Evert Kupers

Chairman of the Dutch National Trade Union Centre.

Born in 1885, and trained as a tailor.

Corneille Mertens
Corneille Mertens

General Secretary of the Belgian National Trade Union Centre.

Born on 29 January 1880 in Antwerp, Belgium, and trained as a bookbinder.

Posts held included: Secretary of the Bookbinders' Union of Antwerp, 1905-1910; Secretary of the Belgian National Trade Union Centre, 1911-1921; on the executive of the Belgian Socialist Party from 1913; General Secretary of the Belgian National Trade Union Centre from 1921.

Rudolf Tayerle
Rudolf Tayerle

General Secretary of the Czechoslovakian National Trade Union Centre.

Born on 26 August 1877 in Prague, Czechoslovakia, and trained as a locksmith.

Posts held included: Editor of the trade union journal 'Kovodelnik' (appointed in 1901); Secretary of the Czechoslovakian National Trade Union Centre from 1911; Member of the Czech Parliament from 1920.

IFTU Executive Committee in 1933

 

IFTU meetings between July 1936 and April 1939:

The following is a list of all known joint meetings between the IFTU and the Labour and Socialist International (LSI), and all meetings of the Executive Committee and General Council of the International Federation of Trade Unions, held between July 1936 and April 1939. Some extracts of minutes and reports of meetings are included in the digitised TUC files relating to the Spanish Civil War. Where this is the case, links to the relevant documents have been included next to the date of the meeting.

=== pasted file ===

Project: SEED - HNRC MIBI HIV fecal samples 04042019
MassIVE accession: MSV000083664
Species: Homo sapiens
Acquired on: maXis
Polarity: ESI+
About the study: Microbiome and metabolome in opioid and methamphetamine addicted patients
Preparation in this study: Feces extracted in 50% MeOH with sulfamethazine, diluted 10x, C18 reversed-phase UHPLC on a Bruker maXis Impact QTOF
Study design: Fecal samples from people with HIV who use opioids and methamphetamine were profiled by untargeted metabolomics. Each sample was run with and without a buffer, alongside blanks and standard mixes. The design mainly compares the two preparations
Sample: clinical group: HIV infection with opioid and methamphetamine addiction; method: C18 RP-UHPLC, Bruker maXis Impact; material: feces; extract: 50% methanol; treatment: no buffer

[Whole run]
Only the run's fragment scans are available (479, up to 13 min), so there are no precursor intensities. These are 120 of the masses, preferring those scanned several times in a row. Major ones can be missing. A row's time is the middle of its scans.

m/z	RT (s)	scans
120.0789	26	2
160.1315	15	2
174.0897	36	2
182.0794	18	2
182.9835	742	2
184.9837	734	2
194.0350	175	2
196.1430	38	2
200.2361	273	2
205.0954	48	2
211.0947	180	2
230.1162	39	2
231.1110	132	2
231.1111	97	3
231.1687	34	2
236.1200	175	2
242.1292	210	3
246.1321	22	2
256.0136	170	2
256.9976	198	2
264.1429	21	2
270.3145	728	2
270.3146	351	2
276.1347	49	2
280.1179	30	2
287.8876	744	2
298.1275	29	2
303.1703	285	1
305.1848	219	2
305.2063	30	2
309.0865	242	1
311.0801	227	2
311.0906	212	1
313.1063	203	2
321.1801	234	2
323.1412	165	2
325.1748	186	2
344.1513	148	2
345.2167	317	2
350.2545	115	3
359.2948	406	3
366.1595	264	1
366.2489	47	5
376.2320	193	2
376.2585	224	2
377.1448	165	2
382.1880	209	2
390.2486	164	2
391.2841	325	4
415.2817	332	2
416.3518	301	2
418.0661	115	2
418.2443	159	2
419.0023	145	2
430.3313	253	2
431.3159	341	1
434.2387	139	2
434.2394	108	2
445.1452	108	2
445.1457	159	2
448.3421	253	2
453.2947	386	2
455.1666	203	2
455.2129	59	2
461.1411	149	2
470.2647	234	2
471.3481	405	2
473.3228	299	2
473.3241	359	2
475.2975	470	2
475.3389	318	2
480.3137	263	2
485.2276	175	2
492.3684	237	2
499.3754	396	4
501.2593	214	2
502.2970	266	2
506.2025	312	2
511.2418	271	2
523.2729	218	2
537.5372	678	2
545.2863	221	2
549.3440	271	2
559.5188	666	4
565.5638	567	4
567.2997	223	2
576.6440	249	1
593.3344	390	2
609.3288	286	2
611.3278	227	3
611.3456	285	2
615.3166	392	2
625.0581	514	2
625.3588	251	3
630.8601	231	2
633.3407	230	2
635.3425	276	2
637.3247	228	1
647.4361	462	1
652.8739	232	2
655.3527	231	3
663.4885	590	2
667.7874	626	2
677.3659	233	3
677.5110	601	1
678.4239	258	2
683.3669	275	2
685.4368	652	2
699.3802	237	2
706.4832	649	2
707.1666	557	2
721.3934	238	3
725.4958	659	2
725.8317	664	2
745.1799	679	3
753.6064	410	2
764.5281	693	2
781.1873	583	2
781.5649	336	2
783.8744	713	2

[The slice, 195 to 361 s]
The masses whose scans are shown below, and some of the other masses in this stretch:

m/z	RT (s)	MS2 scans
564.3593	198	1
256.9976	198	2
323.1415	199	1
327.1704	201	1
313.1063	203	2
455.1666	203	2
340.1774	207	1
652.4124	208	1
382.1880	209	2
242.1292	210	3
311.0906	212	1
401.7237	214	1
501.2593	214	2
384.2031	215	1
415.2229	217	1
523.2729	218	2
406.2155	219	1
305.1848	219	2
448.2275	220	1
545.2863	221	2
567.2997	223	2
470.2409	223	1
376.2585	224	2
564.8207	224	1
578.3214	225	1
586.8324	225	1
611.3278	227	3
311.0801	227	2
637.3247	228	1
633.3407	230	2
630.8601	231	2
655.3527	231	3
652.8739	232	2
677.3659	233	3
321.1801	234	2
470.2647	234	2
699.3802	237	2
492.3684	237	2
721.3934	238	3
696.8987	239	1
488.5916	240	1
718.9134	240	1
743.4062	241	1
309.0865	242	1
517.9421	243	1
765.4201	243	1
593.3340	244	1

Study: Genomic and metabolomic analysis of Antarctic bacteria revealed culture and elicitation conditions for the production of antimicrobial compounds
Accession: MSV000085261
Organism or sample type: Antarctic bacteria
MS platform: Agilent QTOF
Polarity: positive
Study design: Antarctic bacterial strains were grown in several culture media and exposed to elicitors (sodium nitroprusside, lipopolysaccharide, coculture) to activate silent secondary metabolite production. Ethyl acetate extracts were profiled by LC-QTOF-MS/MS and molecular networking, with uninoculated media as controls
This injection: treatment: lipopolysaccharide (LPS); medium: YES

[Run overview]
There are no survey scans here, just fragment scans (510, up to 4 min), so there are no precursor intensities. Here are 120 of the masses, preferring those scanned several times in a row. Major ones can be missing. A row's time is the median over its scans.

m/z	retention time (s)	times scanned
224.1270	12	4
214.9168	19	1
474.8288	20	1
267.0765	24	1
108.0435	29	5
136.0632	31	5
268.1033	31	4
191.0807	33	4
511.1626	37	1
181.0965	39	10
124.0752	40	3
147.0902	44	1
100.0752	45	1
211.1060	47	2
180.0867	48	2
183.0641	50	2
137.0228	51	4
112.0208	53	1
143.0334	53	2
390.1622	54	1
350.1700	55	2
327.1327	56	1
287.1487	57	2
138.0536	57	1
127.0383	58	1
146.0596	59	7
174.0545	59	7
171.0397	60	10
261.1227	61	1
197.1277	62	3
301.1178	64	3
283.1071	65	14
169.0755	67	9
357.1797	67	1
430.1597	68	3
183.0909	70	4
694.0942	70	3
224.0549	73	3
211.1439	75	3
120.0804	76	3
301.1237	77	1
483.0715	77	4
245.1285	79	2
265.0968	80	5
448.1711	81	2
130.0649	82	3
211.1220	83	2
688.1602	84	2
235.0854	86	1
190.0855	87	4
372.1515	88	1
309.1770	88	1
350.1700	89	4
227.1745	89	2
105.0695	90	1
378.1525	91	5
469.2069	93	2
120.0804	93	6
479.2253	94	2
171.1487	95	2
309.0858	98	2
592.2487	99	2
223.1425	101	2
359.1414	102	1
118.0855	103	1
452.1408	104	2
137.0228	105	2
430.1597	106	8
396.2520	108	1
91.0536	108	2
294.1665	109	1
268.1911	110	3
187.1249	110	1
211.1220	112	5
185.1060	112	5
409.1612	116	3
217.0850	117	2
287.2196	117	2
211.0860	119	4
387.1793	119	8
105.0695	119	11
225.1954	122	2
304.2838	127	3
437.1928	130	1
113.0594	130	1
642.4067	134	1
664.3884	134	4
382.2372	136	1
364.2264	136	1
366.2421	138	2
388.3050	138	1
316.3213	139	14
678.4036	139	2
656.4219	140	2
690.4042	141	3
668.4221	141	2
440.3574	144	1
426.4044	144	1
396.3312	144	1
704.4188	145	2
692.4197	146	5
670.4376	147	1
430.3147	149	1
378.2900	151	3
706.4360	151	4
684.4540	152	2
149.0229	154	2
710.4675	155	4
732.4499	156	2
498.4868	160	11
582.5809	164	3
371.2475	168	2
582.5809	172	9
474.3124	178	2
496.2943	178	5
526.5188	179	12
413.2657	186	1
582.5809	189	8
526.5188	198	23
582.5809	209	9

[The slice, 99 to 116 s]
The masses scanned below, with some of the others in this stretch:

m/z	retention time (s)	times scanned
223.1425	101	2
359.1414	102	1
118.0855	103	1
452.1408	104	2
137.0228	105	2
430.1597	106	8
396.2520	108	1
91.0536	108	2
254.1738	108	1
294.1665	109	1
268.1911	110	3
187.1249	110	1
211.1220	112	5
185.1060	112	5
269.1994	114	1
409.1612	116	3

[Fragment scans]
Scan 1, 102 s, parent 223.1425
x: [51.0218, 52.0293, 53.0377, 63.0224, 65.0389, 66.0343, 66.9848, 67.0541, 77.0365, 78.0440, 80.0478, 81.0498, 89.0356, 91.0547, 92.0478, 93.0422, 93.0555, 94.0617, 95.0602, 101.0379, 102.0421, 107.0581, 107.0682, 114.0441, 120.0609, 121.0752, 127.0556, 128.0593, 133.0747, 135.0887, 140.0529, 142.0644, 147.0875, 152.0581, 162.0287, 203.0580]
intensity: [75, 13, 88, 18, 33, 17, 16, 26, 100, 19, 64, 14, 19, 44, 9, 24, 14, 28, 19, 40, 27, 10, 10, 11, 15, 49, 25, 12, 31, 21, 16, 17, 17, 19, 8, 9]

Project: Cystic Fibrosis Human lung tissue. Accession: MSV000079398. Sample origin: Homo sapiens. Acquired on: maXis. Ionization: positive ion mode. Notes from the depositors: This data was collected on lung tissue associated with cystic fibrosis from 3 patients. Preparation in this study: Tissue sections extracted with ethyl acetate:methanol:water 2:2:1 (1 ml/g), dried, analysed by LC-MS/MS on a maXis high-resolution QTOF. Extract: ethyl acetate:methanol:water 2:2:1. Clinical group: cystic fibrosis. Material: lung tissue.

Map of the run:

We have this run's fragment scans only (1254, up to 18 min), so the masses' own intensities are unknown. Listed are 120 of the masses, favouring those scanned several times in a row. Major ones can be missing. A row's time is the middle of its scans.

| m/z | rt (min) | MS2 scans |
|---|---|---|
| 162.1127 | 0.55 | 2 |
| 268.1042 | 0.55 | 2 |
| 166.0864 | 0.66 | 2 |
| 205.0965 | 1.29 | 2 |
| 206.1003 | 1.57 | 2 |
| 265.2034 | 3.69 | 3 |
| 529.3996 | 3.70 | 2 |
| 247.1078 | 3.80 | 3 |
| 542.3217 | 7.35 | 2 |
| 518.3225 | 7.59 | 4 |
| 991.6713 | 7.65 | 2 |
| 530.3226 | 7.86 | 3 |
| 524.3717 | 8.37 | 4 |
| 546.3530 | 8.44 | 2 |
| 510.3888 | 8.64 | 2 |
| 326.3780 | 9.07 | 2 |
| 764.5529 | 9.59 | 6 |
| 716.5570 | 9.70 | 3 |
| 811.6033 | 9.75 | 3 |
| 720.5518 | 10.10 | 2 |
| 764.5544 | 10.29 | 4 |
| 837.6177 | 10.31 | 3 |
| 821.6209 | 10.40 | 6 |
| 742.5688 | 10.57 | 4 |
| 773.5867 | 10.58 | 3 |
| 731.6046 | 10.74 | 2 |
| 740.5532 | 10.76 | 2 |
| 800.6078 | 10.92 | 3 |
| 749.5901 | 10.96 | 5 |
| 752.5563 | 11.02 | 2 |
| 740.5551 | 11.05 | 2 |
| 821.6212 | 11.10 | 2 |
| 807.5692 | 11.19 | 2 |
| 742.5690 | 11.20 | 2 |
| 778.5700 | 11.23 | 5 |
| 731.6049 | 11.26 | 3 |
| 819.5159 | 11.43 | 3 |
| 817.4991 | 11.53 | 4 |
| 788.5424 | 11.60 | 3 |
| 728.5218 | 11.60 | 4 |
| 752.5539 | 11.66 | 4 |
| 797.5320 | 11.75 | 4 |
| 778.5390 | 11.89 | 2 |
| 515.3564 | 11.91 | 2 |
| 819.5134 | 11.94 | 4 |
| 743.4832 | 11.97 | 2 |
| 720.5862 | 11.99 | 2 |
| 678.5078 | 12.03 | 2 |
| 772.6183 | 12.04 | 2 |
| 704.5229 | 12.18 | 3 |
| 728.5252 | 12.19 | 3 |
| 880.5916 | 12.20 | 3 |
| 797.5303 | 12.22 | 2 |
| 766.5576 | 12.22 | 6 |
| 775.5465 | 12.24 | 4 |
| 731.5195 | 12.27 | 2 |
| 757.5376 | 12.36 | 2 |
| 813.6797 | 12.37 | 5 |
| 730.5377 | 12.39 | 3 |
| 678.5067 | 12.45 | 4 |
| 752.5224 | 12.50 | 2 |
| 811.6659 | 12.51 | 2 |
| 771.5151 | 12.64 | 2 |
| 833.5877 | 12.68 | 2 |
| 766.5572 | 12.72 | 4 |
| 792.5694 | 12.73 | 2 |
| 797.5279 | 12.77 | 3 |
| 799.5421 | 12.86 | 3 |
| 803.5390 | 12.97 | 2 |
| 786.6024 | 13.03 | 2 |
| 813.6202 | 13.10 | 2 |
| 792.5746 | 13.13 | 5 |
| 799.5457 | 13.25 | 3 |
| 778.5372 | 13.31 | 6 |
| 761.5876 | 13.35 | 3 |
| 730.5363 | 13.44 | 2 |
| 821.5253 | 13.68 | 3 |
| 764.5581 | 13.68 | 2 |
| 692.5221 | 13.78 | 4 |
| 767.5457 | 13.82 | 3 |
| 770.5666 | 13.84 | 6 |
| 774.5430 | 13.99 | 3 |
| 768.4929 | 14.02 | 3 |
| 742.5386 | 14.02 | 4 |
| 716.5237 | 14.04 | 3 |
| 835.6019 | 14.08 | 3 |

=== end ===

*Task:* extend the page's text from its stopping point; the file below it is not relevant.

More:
Joint meetings with the Labour and Socialist International:

28 July 1936 (Brussels) Subject of meeting: Spain. Report of meeting (1), report of meeting (2)
21 August 1936 (Paris) Subject of meeting: Spain. Report of meeting (1), report of meeting (2)
28 September 1936 (Paris) Subject of meeting: Spain. Report of meeting, minutes (1), minutes (2), joint statement